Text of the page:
Customers Won’t Be Ignored: Why Relationship Marketing Should be a Key Focus for Your Cosmetic Practice

I came across this quote from Peter Shankman, which I think is quite apropos to the way customers are behaving and how businesses need to shift their thinking. He says, “The last ten years were about social media. The next 20 years will be about customer service.”

Customers won’t be ignored. They have tools at their disposal that give them immediate access to brands and businesses. But who is listening to this empowered consumer?

Is your practice prepared to handle what Brian Solis calls “Generation C” (the connected consumer) for whom sharing experiences with others is key? Relationship marketing – what we feel is the next iteration of social media – requires more than a mere presence by your practice.

Throwing up a fan page on Facebook and Google+ and hooking up your blog to auto-post some impersonal message is not enough (and we contend it never was, but that’s just us). This kind of automation of content is not personal, it is not engaging, and the viewer can’t even tell if it’s relevant to her, so why should she bother clicking to read more?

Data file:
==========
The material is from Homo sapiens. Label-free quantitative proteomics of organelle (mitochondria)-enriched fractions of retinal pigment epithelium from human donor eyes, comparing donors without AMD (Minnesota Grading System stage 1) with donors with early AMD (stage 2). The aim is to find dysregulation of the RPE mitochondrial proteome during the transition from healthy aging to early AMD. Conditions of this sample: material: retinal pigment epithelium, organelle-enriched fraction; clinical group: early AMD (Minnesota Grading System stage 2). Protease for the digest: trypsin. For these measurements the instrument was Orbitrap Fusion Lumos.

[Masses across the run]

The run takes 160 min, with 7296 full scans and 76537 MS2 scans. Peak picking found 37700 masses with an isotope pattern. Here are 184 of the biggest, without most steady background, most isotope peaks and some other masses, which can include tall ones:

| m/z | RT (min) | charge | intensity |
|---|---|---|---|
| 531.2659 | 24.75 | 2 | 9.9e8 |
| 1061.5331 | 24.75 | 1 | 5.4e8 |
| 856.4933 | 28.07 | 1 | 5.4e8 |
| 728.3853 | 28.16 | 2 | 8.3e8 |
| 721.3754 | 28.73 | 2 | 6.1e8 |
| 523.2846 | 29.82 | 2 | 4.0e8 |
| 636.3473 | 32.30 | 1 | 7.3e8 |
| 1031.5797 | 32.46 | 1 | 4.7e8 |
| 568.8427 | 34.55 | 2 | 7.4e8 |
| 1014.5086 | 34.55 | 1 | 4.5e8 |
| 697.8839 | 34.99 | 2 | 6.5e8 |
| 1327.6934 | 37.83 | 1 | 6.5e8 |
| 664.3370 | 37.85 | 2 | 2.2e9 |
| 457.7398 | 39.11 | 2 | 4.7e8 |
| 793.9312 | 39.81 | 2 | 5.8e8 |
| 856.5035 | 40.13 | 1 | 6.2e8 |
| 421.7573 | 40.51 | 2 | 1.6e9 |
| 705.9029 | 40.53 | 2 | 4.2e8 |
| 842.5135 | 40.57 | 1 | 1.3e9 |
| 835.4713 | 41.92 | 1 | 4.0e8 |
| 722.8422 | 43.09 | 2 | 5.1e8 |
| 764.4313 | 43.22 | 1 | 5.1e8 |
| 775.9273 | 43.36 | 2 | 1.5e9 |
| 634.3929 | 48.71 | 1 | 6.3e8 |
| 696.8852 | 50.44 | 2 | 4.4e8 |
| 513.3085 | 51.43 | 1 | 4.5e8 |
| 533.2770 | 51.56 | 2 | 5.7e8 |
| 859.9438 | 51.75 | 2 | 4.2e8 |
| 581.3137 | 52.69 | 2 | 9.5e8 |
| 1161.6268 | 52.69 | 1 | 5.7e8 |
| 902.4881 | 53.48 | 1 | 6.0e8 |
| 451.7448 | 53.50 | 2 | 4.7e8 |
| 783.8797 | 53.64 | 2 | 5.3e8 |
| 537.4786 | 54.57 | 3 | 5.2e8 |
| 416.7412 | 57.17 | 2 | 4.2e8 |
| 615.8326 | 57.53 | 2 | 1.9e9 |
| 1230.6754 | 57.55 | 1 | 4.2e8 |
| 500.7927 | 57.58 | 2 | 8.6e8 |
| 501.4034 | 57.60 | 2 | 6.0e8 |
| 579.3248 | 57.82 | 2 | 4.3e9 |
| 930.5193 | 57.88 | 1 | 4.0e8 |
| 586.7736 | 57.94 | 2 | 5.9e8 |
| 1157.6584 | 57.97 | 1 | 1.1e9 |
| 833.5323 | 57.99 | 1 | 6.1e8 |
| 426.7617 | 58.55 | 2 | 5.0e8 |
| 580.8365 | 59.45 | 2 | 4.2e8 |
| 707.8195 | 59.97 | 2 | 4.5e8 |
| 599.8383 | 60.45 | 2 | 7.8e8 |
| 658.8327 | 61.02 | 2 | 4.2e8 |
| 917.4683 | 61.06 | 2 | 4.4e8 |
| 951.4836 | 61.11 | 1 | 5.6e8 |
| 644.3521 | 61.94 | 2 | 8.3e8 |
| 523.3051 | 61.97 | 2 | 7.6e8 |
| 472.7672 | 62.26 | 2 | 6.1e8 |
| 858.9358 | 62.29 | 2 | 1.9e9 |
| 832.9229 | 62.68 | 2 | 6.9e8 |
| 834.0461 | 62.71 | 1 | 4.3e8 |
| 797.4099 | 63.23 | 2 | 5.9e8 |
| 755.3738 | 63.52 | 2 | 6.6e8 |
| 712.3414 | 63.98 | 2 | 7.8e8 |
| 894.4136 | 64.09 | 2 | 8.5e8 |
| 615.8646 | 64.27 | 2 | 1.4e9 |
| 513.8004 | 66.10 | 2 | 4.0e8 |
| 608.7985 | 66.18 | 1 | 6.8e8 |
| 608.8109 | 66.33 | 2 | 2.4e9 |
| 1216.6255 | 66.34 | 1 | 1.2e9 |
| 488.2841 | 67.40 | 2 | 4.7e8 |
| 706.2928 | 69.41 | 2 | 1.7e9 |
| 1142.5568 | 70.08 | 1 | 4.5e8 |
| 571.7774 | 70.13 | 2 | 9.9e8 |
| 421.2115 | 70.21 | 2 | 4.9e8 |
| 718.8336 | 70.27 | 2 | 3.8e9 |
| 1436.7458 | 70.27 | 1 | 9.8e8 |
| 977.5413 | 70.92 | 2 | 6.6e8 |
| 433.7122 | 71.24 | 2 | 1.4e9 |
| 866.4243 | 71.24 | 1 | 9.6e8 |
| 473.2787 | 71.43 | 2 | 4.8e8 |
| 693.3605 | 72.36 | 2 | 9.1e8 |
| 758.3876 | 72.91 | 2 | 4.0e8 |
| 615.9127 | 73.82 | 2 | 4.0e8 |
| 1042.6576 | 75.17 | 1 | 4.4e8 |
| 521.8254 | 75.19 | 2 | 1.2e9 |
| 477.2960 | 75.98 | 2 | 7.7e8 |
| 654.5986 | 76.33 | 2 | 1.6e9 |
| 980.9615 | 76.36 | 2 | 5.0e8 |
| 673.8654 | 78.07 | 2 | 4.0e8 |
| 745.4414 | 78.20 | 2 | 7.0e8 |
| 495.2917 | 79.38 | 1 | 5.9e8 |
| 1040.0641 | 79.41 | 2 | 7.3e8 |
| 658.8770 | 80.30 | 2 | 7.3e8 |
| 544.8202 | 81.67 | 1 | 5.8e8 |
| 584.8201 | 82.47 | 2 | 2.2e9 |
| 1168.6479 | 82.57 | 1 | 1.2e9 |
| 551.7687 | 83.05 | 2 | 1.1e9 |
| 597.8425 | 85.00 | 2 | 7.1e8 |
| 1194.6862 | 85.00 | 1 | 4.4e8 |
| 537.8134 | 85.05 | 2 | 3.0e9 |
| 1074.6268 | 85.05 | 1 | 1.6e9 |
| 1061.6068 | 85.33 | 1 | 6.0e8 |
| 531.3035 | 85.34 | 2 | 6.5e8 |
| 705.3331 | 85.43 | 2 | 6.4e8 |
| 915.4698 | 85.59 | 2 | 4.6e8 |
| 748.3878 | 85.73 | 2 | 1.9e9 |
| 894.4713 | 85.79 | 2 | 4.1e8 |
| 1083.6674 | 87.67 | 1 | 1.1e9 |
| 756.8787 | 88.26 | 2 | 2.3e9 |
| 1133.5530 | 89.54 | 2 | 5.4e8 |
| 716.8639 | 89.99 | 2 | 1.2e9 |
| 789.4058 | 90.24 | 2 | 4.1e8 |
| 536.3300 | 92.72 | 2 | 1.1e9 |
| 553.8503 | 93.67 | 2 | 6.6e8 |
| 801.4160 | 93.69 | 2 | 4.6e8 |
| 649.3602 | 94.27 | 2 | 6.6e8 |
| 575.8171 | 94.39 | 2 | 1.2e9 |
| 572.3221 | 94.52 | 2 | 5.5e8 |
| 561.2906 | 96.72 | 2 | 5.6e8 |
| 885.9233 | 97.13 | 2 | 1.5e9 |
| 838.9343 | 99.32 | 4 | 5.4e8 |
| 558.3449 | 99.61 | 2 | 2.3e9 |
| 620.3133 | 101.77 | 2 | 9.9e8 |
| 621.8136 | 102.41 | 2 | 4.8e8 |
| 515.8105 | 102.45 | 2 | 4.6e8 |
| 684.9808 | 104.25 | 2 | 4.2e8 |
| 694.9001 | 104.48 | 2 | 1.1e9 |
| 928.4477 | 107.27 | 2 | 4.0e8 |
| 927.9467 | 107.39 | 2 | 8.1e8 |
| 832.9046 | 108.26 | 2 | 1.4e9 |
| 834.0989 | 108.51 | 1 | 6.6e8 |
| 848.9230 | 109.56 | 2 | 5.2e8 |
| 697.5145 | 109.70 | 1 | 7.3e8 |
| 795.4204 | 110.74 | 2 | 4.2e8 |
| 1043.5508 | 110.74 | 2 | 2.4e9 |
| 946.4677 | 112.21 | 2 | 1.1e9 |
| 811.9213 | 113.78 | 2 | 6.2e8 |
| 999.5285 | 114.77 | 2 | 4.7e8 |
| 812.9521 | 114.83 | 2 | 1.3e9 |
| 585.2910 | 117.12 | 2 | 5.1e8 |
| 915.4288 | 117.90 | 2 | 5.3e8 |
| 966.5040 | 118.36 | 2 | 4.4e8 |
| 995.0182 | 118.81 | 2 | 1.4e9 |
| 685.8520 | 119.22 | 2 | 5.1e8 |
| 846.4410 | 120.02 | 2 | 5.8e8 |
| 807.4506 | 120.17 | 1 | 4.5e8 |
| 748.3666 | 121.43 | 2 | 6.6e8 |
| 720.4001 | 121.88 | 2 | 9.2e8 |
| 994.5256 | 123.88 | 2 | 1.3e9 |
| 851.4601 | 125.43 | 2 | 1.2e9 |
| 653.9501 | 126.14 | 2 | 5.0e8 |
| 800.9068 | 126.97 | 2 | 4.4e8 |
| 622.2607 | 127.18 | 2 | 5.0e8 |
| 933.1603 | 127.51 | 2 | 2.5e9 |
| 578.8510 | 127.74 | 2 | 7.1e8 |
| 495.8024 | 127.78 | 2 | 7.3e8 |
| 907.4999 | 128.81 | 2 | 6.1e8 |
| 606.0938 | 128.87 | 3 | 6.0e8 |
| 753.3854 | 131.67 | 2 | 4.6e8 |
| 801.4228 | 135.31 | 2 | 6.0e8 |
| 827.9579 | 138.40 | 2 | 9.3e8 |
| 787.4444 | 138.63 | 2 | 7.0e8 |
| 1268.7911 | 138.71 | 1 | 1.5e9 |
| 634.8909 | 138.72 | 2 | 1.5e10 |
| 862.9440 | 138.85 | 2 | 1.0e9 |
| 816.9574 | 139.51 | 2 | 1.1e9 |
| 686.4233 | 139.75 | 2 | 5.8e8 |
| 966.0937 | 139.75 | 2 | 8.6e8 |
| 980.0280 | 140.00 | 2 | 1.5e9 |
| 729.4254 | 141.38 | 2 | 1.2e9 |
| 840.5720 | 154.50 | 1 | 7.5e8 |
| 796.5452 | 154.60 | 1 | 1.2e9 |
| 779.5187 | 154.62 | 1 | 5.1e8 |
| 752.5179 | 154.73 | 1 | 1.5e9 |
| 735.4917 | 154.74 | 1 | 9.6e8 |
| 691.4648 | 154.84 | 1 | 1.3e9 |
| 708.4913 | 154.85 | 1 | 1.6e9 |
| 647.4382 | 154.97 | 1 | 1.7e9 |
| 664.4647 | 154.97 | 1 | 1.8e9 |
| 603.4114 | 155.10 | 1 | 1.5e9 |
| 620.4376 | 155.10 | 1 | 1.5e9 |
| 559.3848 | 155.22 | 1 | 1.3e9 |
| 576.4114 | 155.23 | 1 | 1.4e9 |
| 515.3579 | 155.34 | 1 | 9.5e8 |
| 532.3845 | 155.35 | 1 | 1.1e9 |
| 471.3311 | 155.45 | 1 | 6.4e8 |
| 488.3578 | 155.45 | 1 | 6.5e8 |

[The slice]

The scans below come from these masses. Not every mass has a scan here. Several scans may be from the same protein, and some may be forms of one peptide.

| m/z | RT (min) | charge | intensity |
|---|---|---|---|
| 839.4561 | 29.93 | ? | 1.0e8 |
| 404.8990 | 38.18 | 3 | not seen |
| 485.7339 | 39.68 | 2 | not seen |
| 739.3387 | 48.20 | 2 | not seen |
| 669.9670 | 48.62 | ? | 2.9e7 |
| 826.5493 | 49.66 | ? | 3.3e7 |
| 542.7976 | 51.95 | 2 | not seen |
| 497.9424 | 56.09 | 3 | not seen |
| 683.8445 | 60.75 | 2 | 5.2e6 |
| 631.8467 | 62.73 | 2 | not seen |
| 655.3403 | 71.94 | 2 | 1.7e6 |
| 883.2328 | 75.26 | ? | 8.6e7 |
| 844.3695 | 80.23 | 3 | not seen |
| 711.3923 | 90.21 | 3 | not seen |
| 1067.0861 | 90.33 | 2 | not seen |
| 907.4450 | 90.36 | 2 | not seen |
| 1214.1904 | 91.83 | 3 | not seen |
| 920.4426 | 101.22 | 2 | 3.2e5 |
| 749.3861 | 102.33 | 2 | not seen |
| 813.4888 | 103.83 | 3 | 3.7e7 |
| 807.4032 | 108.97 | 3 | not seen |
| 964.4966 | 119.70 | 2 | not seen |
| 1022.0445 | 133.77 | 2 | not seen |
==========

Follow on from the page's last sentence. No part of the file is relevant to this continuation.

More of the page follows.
Signing people up for your newsletter is not enough either. Look at what Peter does when you sign up for his newsletter:

By inviting you to connect with him personally over a cup of coffee, Peter is setting the bar much higher than most – and with good reason. Relationship marketing is where it’s at. Savvy businesses who understand that expectations are higher than ever are busy building deeper connections to their consumers that are next to impossible to break.

Social platforms have become a key means by which consumers (and patients) communicate with brands and each other. Rather than thinking about your social media expenditure as “marketing”, think of it as an patient retention tool.

Remember when nobody thought the fax machine would ever take off? “Why would I EVER need to get a piece of paper to someone immediately?!” But they became the norm instead of a “nice to have”. Think of Facebook, Twitter, Google+ and the rest as your new norm.